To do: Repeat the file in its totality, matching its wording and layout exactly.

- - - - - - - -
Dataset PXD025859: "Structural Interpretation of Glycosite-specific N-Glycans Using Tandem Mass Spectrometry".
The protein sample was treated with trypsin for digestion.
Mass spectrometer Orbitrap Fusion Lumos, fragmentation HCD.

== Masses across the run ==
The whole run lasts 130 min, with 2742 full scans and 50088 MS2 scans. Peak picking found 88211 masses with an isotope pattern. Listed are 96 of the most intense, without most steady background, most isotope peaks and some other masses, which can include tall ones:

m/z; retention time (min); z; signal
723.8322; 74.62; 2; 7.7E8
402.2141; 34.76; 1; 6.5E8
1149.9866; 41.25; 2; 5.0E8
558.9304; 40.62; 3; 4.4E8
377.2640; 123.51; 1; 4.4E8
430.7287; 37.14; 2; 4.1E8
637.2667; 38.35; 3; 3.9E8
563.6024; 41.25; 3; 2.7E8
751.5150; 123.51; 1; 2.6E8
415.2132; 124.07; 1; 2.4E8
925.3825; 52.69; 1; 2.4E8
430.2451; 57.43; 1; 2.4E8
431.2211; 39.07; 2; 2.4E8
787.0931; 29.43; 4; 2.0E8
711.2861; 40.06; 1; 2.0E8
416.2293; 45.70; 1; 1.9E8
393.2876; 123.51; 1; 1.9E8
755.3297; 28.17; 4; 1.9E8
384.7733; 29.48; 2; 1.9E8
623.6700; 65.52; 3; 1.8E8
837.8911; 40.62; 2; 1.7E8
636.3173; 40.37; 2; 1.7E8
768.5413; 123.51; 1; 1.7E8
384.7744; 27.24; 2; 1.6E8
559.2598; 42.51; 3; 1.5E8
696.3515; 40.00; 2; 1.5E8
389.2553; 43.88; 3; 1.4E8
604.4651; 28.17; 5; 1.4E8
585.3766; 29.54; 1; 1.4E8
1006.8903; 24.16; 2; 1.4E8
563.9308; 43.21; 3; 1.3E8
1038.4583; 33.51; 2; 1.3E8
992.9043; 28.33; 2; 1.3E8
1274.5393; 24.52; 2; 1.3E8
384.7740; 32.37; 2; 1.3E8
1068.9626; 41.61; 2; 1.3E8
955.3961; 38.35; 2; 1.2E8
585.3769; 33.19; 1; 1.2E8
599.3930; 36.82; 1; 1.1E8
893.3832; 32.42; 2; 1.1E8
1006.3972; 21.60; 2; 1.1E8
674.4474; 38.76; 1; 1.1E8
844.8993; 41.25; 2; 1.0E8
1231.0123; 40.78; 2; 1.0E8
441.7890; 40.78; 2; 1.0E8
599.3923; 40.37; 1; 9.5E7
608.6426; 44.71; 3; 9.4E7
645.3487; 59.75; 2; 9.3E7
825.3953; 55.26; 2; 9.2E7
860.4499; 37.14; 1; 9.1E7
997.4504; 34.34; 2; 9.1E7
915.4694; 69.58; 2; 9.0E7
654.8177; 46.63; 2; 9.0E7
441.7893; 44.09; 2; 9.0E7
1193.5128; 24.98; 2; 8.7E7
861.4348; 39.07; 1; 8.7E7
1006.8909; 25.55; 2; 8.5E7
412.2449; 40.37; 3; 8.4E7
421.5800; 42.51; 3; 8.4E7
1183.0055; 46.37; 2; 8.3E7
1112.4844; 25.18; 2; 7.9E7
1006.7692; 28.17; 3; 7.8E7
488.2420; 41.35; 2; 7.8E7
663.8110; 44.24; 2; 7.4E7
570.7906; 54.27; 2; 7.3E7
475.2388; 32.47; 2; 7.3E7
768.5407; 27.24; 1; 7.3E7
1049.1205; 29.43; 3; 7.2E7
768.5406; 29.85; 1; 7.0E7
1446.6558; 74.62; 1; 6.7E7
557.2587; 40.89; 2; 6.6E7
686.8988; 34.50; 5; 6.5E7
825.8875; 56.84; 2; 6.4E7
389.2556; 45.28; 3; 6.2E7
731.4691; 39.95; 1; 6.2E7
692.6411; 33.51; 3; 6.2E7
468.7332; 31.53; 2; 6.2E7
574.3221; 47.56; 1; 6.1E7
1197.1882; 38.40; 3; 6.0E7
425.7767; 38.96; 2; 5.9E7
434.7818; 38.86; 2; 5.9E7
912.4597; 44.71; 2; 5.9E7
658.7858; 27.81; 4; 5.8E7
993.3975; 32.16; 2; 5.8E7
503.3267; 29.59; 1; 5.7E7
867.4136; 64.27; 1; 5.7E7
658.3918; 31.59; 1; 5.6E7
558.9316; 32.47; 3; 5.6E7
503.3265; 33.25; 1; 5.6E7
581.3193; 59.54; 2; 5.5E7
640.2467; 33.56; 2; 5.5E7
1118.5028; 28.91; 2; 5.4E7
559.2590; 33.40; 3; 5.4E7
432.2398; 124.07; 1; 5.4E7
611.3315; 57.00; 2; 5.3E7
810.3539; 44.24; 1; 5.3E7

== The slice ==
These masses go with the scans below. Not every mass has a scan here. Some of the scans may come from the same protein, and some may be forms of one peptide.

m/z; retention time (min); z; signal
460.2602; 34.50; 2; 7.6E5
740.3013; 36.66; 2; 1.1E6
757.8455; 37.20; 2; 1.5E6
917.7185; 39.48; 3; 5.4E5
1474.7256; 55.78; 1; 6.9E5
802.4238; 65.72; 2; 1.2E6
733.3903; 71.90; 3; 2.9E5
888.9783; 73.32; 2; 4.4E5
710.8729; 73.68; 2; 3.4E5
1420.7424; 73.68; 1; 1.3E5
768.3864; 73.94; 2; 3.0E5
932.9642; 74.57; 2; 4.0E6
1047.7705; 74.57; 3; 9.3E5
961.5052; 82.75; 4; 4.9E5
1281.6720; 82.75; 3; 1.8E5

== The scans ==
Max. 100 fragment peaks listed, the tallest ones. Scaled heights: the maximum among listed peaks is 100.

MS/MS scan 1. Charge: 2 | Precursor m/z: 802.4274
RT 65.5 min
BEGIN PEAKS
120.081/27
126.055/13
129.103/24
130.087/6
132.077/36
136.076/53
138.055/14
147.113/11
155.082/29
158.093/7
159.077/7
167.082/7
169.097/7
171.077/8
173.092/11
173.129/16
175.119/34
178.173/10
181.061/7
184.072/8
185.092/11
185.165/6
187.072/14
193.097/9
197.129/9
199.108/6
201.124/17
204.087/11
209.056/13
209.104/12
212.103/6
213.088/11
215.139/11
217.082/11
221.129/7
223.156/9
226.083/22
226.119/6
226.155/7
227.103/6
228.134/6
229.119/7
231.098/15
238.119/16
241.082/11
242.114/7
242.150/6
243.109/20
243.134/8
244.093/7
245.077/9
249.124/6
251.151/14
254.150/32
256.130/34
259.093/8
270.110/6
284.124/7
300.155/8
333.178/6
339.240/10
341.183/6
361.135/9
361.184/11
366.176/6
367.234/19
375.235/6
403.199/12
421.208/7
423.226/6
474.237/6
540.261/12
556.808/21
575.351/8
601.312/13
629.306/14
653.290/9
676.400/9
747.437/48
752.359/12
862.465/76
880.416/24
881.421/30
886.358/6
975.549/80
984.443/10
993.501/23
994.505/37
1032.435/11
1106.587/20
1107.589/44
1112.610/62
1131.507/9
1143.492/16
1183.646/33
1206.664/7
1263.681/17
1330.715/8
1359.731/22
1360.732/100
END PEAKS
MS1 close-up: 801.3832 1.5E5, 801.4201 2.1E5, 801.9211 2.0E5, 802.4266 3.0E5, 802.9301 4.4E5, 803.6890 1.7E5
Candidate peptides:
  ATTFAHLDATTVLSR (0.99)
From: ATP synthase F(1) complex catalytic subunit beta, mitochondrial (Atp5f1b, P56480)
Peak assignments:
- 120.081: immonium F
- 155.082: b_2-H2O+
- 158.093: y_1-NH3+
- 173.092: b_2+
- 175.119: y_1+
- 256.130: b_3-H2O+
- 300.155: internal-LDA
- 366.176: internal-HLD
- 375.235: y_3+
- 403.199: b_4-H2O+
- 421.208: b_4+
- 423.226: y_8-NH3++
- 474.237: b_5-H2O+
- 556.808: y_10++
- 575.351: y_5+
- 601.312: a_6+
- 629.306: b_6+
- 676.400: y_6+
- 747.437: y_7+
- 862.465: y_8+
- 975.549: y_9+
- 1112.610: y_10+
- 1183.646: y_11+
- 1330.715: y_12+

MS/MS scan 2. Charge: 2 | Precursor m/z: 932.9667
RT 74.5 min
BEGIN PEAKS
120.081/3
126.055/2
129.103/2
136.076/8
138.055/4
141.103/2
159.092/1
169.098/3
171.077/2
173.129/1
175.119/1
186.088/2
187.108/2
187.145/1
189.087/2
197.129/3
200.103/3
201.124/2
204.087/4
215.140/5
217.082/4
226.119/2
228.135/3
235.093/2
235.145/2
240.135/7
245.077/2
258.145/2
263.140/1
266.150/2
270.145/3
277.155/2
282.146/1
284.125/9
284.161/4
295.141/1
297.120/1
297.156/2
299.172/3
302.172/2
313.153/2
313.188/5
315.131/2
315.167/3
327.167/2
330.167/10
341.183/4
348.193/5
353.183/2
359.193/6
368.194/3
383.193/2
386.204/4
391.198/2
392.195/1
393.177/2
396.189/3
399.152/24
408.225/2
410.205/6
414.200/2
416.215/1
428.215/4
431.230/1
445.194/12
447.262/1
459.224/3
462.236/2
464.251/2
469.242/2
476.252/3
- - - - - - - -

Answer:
Dataset PXD025859: "Structural Interpretation of Glycosite-specific N-Glycans Using Tandem Mass Spectrometry".
The protein sample was treated with trypsin for digestion.
Mass spectrometer Orbitrap Fusion Lumos, fragmentation HCD.

== Masses across the run ==
The whole run lasts 130 min, with 2742 full scans and 50088 MS2 scans. Peak picking found 88211 masses with an isotope pattern. Listed are 96 of the most intense, without most steady background, most isotope peaks and some other masses, which can include tall ones:

m/z; retention time (min); z; signal
723.8322; 74.62; 2; 7.7E8
402.2141; 34.76; 1; 6.5E8
1149.9866; 41.25; 2; 5.0E8
558.9304; 40.62; 3; 4.4E8
377.2640; 123.51; 1; 4.4E8
430.7287; 37.14; 2; 4.1E8
637.2667; 38.35; 3; 3.9E8
563.6024; 41.25; 3; 2.7E8
751.5150; 123.51; 1; 2.6E8
415.2132; 124.07; 1; 2.4E8
925.3825; 52.69; 1; 2.4E8
430.2451; 57.43; 1; 2.4E8
431.2211; 39.07; 2; 2.4E8
787.0931; 29.43; 4; 2.0E8
711.2861; 40.06; 1; 2.0E8
416.2293; 45.70; 1; 1.9E8
393.2876; 123.51; 1; 1.9E8
755.3297; 28.17; 4; 1.9E8
384.7733; 29.48; 2; 1.9E8
623.6700; 65.52; 3; 1.8E8
837.8911; 40.62; 2; 1.7E8
636.3173; 40.37; 2; 1.7E8
768.5413; 123.51; 1; 1.7E8
384.7744; 27.24; 2; 1.6E8
559.2598; 42.51; 3; 1.5E8
696.3515; 40.00; 2; 1.5E8
389.2553; 43.88; 3; 1.4E8
604.4651; 28.17; 5; 1.4E8
585.3766; 29.54; 1; 1.4E8
1006.8903; 24.16; 2; 1.4E8
563.9308; 43.21; 3; 1.3E8
1038.4583; 33.51; 2; 1.3E8
992.9043; 28.33; 2; 1.3E8
1274.5393; 24.52; 2; 1.3E8
384.7740; 32.37; 2; 1.3E8
1068.9626; 41.61; 2; 1.3E8
955.3961; 38.35; 2; 1.2E8
585.3769; 33.19; 1; 1.2E8
599.3930; 36.82; 1; 1.1E8
893.3832; 32.42; 2; 1.1E8
1006.3972; 21.60; 2; 1.1E8
674.4474; 38.76; 1; 1.1E8
844.8993; 41.25; 2; 1.0E8
1231.0123; 40.78; 2; 1.0E8
441.7890; 40.78; 2; 1.0E8
599.3923; 40.37; 1; 9.5E7
608.6426; 44.71; 3; 9.4E7
645.3487; 59.75; 2; 9.3E7
825.3953; 55.26; 2; 9.2E7
860.4499; 37.14; 1; 9.1E7
997.4504; 34.34; 2; 9.1E7
915.4694; 69.58; 2; 9.0E7
654.8177; 46.63; 2; 9.0E7
441.7893; 44.09; 2; 9.0E7
1193.5128; 24.98; 2; 8.7E7
861.4348; 39.07; 1; 8.7E7
1006.8909; 25.55; 2; 8.5E7
412.2449; 40.37; 3; 8.4E7
421.5800; 42.51; 3; 8.4E7
1183.0055; 46.37; 2; 8.3E7
1112.4844; 25.18; 2; 7.9E7
1006.7692; 28.17; 3; 7.8E7
488.2420; 41.35; 2; 7.8E7
663.8110; 44.24; 2; 7.4E7
570.7906; 54.27; 2; 7.3E7
475.2388; 32.47; 2; 7.3E7
768.5407; 27.24; 1; 7.3E7
1049.1205; 29.43; 3; 7.2E7
768.5406; 29.85; 1; 7.0E7
1446.6558; 74.62; 1; 6.7E7
557.2587; 40.89; 2; 6.6E7
686.8988; 34.50; 5; 6.5E7
825.8875; 56.84; 2; 6.4E7
389.2556; 45.28; 3; 6.2E7
731.4691; 39.95; 1; 6.2E7
692.6411; 33.51; 3; 6.2E7
468.7332; 31.53; 2; 6.2E7
574.3221; 47.56; 1; 6.1E7
1197.1882; 38.40; 3; 6.0E7
425.7767; 38.96; 2; 5.9E7
434.7818; 38.86; 2; 5.9E7
912.4597; 44.71; 2; 5.9E7
658.7858; 27.81; 4; 5.8E7
993.3975; 32.16; 2; 5.8E7
503.3267; 29.59; 1; 5.7E7
867.4136; 64.27; 1; 5.7E7
658.3918; 31.59; 1; 5.6E7
558.9316; 32.47; 3; 5.6E7
503.3265; 33.25; 1; 5.6E7
581.3193; 59.54; 2; 5.5E7
640.2467; 33.56; 2; 5.5E7
1118.5028; 28.91; 2; 5.4E7
559.2590; 33.40; 3; 5.4E7
432.2398; 124.07; 1; 5.4E7
611.3315; 57.00; 2; 5.3E7
810.3539; 44.24; 1; 5.3E7

== The slice ==
These masses go with the scans below. Not every mass has a scan here. Some of the scans may come from the same protein, and some may be forms of one peptide.

m/z; retention time (min); z; signal
460.2602; 34.50; 2; 7.6E5
740.3013; 36.66; 2; 1.1E6
757.8455; 37.20; 2; 1.5E6
917.7185; 39.48; 3; 5.4E5
1474.7256; 55.78; 1; 6.9E5
802.4238; 65.72; 2; 1.2E6
733.3903; 71.90; 3; 2.9E5
888.9783; 73.32; 2; 4.4E5
710.8729; 73.68; 2; 3.4E5
1420.7424; 73.68; 1; 1.3E5
768.3864; 73.94; 2; 3.0E5
932.9642; 74.57; 2; 4.0E6
1047.7705; 74.57; 3; 9.3E5
961.5052; 82.75; 4; 4.9E5
1281.6720; 82.75; 3; 1.8E5

== The scans ==
Max. 100 fragment peaks listed, the tallest ones. Scaled heights: the maximum among listed peaks is 100.

MS/MS scan 1. Charge: 2 | Precursor m/z: 802.4274
RT 65.5 min
BEGIN PEAKS
120.081/27
126.055/13
129.103/24
130.087/6
132.077/36
136.076/53
138.055/14
147.113/11
155.082/29
158.093/7
159.077/7
167.082/7
169.097/7
171.077/8
173.092/11
173.129/16
175.119/34
178.173/10
181.061/7
184.072/8
185.092/11
185.165/6
187.072/14
193.097/9
197.129/9
199.108/6
201.124/17
204.087/11
209.056/13
209.104/12
212.103/6
213.088/11
215.139/11
217.082/11
221.129/7
223.156/9
226.083/22
226.119/6
226.155/7
227.103/6
228.134/6
229.119/7
231.098/15
238.119/16
241.082/11
242.114/7
242.150/6
243.109/20
243.134/8
244.093/7
245.077/9
249.124/6
251.151/14
254.150/32
256.130/34
259.093/8
270.110/6
284.124/7
300.155/8
333.178/6
339.240/10
341.183/6
361.135/9
361.184/11
366.176/6
367.234/19
375.235/6
403.199/12
421.208/7
423.226/6
474.237/6
540.261/12
556.808/21
575.351/8
601.312/13
629.306/14
653.290/9
676.400/9
747.437/48
752.359/12
862.465/76
880.416/24
881.421/30
886.358/6
975.549/80
984.443/10
993.501/23
994.505/37
1032.435/11
1106.587/20
1107.589/44
1112.610/62
1131.507/9
1143.492/16
1183.646/33
1206.664/7
1263.681/17
1330.715/8
1359.731/22
1360.732/100
END PEAKS
MS1 close-up: 801.3832 1.5E5, 801.4201 2.1E5, 801.9211 2.0E5, 802.4266 3.0E5, 802.9301 4.4E5, 803.6890 1.7E5
Candidate peptides:
  ATTFAHLDATTVLSR (0.99)
From: ATP synthase F(1) complex catalytic subunit beta, mitochondrial (Atp5f1b, P56480)
Peak assignments:
- 120.081: immonium F
- 155.082: b_2-H2O+
- 158.093: y_1-NH3+
- 173.092: b_2+
- 175.119: y_1+
- 256.130: b_3-H2O+
- 300.155: internal-LDA
- 366.176: internal-HLD
- 375.235: y_3+
- 403.199: b_4-H2O+
- 421.208: b_4+
- 423.226: y_8-NH3++
- 474.237: b_5-H2O+
- 556.808: y_10++
- 575.351: y_5+
- 601.312: a_6+
- 629.306: b_6+
- 676.400: y_6+
- 747.437: y_7+
- 862.465: y_8+
- 975.549: y_9+
- 1112.610: y_10+
- 1183.646: y_11+
- 1330.715: y_12+

MS/MS scan 2. Charge: 2 | Precursor m/z: 932.9667
RT 74.5 min
BEGIN PEAKS
120.081/3
126.055/2
129.103/2
136.076/8
138.055/4
141.103/2
159.092/1
169.098/3
171.077/2
173.129/1
175.119/1
186.088/2
187.108/2
187.145/1
189.087/2
197.129/3
200.103/3
201.124/2
204.087/4
215.140/5
217.082/4
226.119/2
228.135/3
235.093/2
235.145/2
240.135/7
245.077/2
258.145/2
263.140/1
266.150/2
270.145/3
277.155/2
282.146/1
284.125/9
284.161/4
295.141/1
297.120/1
297.156/2
299.172/3
302.172/2
313.153/2
313.188/5
315.131/2
315.167/3
327.167/2
330.167/10
341.183/4
348.193/5
353.183/2
359.193/6
368.194/3
383.193/2
386.204/4
391.198/2
392.195/1
393.177/2
396.189/3
399.152/24
408.225/2
410.205/6
414.200/2
416.215/1
428.215/4
431.230/1
445.194/12
447.262/1
459.224/3
462.236/2
464.251/2
469.242/2
476.252/3